Cargo crimes soar 92.9% in EMEA region


Cargo crimes in the Europe, Middle East and Africa (EMEA) region continue to spiral ever higher with the 598 new freight losses recorded in the second quarter (Q2) of 2016 representing a 92.9 per cent increase year-on-year, according to the Transported Asset Protection Association’s (TAPA) Incident Information Service (IIS) database.

Of the new incidents reported to TAPA’s IIS for the three months ended 30 June 2016, 43.1 per cent gave a loss value, producing a combined value for products stolen in these crimes of 19,334,815 euros and a significant rise on the 5,301,828 euros for the same period in 2015.

The Q2 2016 figure, when added to crimes with a value in Q1 of this year, adds up to a loss of 27,314,438 million euros of products in EMEA in the first six months of this year, based on crimes reported to IIS.

In Q2 2016, TAPA says it recorded cargo losses in 18 countries in the EMEA region, including 21 major thefts involving a loss value of 100,000 euros or more. Most of these high value losses occurred in the UK, which accounted for eight of the total. Based on all crimes reporting a value, the average loss for cargo thefts in the quarter was 74,941 euros.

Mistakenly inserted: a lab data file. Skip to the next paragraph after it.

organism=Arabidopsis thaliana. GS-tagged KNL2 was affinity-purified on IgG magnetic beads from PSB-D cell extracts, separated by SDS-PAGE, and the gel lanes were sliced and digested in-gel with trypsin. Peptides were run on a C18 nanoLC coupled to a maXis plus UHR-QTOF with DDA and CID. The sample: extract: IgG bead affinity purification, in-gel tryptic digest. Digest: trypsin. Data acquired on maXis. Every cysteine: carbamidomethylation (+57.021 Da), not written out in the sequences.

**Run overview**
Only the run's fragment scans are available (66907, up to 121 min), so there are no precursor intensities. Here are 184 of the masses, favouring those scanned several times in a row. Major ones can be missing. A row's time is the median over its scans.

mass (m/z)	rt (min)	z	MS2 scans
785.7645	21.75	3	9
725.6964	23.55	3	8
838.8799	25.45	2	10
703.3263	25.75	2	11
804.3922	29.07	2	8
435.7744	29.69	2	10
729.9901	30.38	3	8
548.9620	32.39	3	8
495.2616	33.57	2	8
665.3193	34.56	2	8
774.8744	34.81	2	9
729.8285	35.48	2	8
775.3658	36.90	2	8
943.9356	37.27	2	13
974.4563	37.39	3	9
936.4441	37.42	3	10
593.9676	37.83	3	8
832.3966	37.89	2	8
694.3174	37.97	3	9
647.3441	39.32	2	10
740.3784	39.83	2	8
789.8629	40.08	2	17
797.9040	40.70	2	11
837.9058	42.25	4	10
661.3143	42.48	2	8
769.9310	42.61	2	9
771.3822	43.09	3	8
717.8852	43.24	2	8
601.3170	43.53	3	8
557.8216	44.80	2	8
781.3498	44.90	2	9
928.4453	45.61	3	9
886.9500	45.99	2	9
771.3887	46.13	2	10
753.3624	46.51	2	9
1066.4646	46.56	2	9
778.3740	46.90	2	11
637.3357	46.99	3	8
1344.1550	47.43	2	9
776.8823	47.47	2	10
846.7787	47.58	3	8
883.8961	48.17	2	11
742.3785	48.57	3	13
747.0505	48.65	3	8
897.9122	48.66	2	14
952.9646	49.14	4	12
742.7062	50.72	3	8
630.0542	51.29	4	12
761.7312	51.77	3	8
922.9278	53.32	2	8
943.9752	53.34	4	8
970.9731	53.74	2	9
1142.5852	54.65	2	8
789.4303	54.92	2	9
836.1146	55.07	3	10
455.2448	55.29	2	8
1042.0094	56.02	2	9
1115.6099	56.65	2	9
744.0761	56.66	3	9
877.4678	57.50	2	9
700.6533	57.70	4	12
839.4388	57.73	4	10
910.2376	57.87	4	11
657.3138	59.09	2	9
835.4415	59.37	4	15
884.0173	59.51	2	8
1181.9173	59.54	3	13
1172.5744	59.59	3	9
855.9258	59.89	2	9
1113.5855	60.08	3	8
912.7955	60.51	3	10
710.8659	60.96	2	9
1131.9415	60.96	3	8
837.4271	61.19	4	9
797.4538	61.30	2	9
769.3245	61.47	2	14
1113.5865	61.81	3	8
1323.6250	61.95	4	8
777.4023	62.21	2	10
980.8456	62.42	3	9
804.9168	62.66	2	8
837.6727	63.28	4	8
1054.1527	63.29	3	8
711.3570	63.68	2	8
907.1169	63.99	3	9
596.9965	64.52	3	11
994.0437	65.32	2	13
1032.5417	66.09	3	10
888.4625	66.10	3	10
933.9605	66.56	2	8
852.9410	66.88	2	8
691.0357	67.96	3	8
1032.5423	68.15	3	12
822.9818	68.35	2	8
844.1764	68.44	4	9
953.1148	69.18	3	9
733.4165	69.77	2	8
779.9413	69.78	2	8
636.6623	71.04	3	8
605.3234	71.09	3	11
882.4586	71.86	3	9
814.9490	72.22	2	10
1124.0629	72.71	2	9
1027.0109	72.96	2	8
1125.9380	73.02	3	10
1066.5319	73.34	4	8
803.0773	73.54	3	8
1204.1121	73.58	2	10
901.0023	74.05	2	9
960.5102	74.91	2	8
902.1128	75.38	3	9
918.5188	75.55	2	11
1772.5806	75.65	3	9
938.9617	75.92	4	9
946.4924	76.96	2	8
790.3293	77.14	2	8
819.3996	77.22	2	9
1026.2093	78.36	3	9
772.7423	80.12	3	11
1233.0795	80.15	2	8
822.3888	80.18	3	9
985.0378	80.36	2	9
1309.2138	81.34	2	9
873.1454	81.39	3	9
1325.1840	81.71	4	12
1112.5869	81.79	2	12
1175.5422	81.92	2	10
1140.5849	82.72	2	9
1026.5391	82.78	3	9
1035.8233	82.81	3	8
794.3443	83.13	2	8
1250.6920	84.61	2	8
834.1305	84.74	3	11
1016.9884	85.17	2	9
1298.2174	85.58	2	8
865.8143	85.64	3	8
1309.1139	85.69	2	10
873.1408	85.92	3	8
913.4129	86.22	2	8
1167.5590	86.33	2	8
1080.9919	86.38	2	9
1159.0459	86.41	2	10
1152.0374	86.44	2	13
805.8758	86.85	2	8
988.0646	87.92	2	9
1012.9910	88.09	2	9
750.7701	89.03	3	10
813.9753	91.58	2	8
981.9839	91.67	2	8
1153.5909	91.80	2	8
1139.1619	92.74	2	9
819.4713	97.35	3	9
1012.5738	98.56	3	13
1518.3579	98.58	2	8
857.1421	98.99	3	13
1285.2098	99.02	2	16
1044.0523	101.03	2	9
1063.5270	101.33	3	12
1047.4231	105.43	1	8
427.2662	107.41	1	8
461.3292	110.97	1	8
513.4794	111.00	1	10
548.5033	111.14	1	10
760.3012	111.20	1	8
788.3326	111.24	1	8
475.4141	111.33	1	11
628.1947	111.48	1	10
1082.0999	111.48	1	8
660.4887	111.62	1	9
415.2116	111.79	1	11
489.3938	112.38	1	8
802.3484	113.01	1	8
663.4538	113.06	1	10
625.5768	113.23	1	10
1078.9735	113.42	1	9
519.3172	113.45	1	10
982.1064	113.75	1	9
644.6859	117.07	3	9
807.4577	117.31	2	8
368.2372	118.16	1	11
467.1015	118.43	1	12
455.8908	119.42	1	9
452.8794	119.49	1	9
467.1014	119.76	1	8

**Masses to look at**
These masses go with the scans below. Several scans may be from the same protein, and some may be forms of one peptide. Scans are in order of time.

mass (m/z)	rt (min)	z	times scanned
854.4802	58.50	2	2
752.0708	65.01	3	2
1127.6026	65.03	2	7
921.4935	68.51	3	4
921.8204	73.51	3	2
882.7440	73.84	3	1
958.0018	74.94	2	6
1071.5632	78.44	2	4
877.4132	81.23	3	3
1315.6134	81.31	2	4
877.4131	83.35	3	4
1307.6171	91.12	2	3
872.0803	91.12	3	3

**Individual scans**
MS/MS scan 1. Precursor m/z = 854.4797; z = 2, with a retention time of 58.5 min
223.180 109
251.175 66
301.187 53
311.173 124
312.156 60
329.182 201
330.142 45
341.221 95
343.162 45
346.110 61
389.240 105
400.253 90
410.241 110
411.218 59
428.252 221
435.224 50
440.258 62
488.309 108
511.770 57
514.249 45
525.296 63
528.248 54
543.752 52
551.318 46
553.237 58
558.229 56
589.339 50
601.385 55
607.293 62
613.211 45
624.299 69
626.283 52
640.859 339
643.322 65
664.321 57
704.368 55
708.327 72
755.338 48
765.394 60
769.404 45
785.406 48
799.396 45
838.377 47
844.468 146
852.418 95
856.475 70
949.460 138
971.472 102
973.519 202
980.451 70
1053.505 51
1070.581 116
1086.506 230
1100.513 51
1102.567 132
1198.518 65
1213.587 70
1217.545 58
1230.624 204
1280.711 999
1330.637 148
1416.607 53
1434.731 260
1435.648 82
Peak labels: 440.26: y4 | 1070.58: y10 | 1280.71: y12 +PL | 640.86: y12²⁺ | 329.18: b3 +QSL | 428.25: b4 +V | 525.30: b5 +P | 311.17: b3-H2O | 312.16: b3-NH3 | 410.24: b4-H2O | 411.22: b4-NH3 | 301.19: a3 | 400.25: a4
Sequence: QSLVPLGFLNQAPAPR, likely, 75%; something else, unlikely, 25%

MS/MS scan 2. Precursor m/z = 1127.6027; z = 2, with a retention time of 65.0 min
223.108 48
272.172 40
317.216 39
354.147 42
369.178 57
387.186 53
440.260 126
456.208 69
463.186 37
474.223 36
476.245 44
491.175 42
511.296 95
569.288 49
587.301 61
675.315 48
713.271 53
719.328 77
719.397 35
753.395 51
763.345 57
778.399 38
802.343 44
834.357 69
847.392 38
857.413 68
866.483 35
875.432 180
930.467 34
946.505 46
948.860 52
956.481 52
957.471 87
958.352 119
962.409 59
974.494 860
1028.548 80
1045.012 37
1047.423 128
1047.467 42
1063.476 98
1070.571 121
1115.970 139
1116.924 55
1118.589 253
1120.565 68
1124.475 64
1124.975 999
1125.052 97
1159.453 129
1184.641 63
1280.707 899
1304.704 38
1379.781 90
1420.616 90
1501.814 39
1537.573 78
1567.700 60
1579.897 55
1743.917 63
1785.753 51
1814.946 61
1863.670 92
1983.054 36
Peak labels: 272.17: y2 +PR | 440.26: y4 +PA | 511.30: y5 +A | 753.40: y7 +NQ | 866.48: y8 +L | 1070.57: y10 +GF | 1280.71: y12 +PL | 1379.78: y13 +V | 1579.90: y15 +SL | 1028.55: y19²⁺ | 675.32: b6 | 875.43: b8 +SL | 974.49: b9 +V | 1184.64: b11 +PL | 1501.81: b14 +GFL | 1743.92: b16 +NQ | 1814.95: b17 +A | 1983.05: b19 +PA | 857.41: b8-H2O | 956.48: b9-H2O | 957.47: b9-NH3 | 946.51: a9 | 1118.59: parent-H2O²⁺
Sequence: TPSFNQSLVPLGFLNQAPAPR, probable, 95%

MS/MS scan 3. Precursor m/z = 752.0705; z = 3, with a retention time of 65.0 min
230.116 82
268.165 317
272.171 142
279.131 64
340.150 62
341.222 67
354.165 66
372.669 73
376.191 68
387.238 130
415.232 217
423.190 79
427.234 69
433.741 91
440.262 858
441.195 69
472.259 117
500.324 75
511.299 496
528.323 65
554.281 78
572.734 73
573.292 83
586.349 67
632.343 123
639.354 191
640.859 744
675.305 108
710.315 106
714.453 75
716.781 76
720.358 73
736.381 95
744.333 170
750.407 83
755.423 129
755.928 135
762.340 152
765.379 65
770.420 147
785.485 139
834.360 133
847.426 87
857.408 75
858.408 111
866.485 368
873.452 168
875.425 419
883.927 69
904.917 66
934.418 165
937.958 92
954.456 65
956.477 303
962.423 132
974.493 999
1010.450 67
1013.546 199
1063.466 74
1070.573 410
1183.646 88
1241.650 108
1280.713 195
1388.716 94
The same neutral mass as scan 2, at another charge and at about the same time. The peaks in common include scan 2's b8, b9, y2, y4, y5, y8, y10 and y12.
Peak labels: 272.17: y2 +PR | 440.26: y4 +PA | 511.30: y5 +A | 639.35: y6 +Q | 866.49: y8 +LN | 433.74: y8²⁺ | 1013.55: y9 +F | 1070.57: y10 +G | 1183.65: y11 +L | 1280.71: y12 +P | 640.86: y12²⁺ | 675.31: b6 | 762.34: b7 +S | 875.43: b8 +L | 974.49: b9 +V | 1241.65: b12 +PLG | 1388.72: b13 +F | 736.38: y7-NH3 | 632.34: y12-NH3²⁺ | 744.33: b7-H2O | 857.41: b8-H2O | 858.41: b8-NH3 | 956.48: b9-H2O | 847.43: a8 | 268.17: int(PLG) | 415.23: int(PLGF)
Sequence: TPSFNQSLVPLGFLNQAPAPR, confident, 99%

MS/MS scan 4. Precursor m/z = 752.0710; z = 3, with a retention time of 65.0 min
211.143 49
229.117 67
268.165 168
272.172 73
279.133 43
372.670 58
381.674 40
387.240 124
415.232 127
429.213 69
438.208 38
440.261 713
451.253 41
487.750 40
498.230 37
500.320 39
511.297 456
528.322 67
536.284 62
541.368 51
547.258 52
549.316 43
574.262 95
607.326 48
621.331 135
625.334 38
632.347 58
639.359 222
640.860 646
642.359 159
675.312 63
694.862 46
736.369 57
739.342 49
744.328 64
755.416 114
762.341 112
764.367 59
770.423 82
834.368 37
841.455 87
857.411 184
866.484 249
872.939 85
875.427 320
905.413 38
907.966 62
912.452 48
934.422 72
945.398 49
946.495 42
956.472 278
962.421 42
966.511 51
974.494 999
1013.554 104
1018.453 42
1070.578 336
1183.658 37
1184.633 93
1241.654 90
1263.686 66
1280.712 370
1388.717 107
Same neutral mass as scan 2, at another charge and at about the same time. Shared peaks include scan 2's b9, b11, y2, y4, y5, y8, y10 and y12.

TAPA’s intelligence on product thefts shows 91.4 per cent of all reported crimes in Q2 2016 occurred in just six countries; the UK, Netherlands, Germany, Sweden, Russia and Italy. Overall, 47.5 per cent or 284 of recorded crimes in the quarter took place in the UK, mostly in the East of England and the East Midlands. The 70.7 per cent of UK crimes that gave a loss value were worth a combined 11,149,590 million euros.

The TAPA IIS database received information on losses in 18 separate product categories, which included tobacco, tyres, clothing and footwear, cosmetics, tools and building materials, car parts, metal, pharma and others.

TAPA EMEA chairman, Thorsten Neumann (pictured above) says: “These figures should be a great cause for concern for all manufacturers and logistics service providers because they clearly show the escalation of cargo crime. People wrongly assume that our crime data relates entirely to incidents suffered by TAPA EMEA members.

“In fact, very few of these losses were suffered by our members because of the risk management strategies they have put in place, including adoption of the TAPA Security Standards.

“The greatest risk is to the industry-at-large and, in particular, companies that have yet to fully recognise the issue of cargo crime. We are encouraged by the growing awareness of the problem among law enforcement agencies in the EMEA region, many of which now report incidents to TAPA’s IIS to help our members prevent such crimes happening to them.

“However, we also want to stress the importance of companies reporting cargo crimes to the police in the first place because this is another big challenge, particularly with cross-border shipments. It is important that all stakeholders work together and support each other.”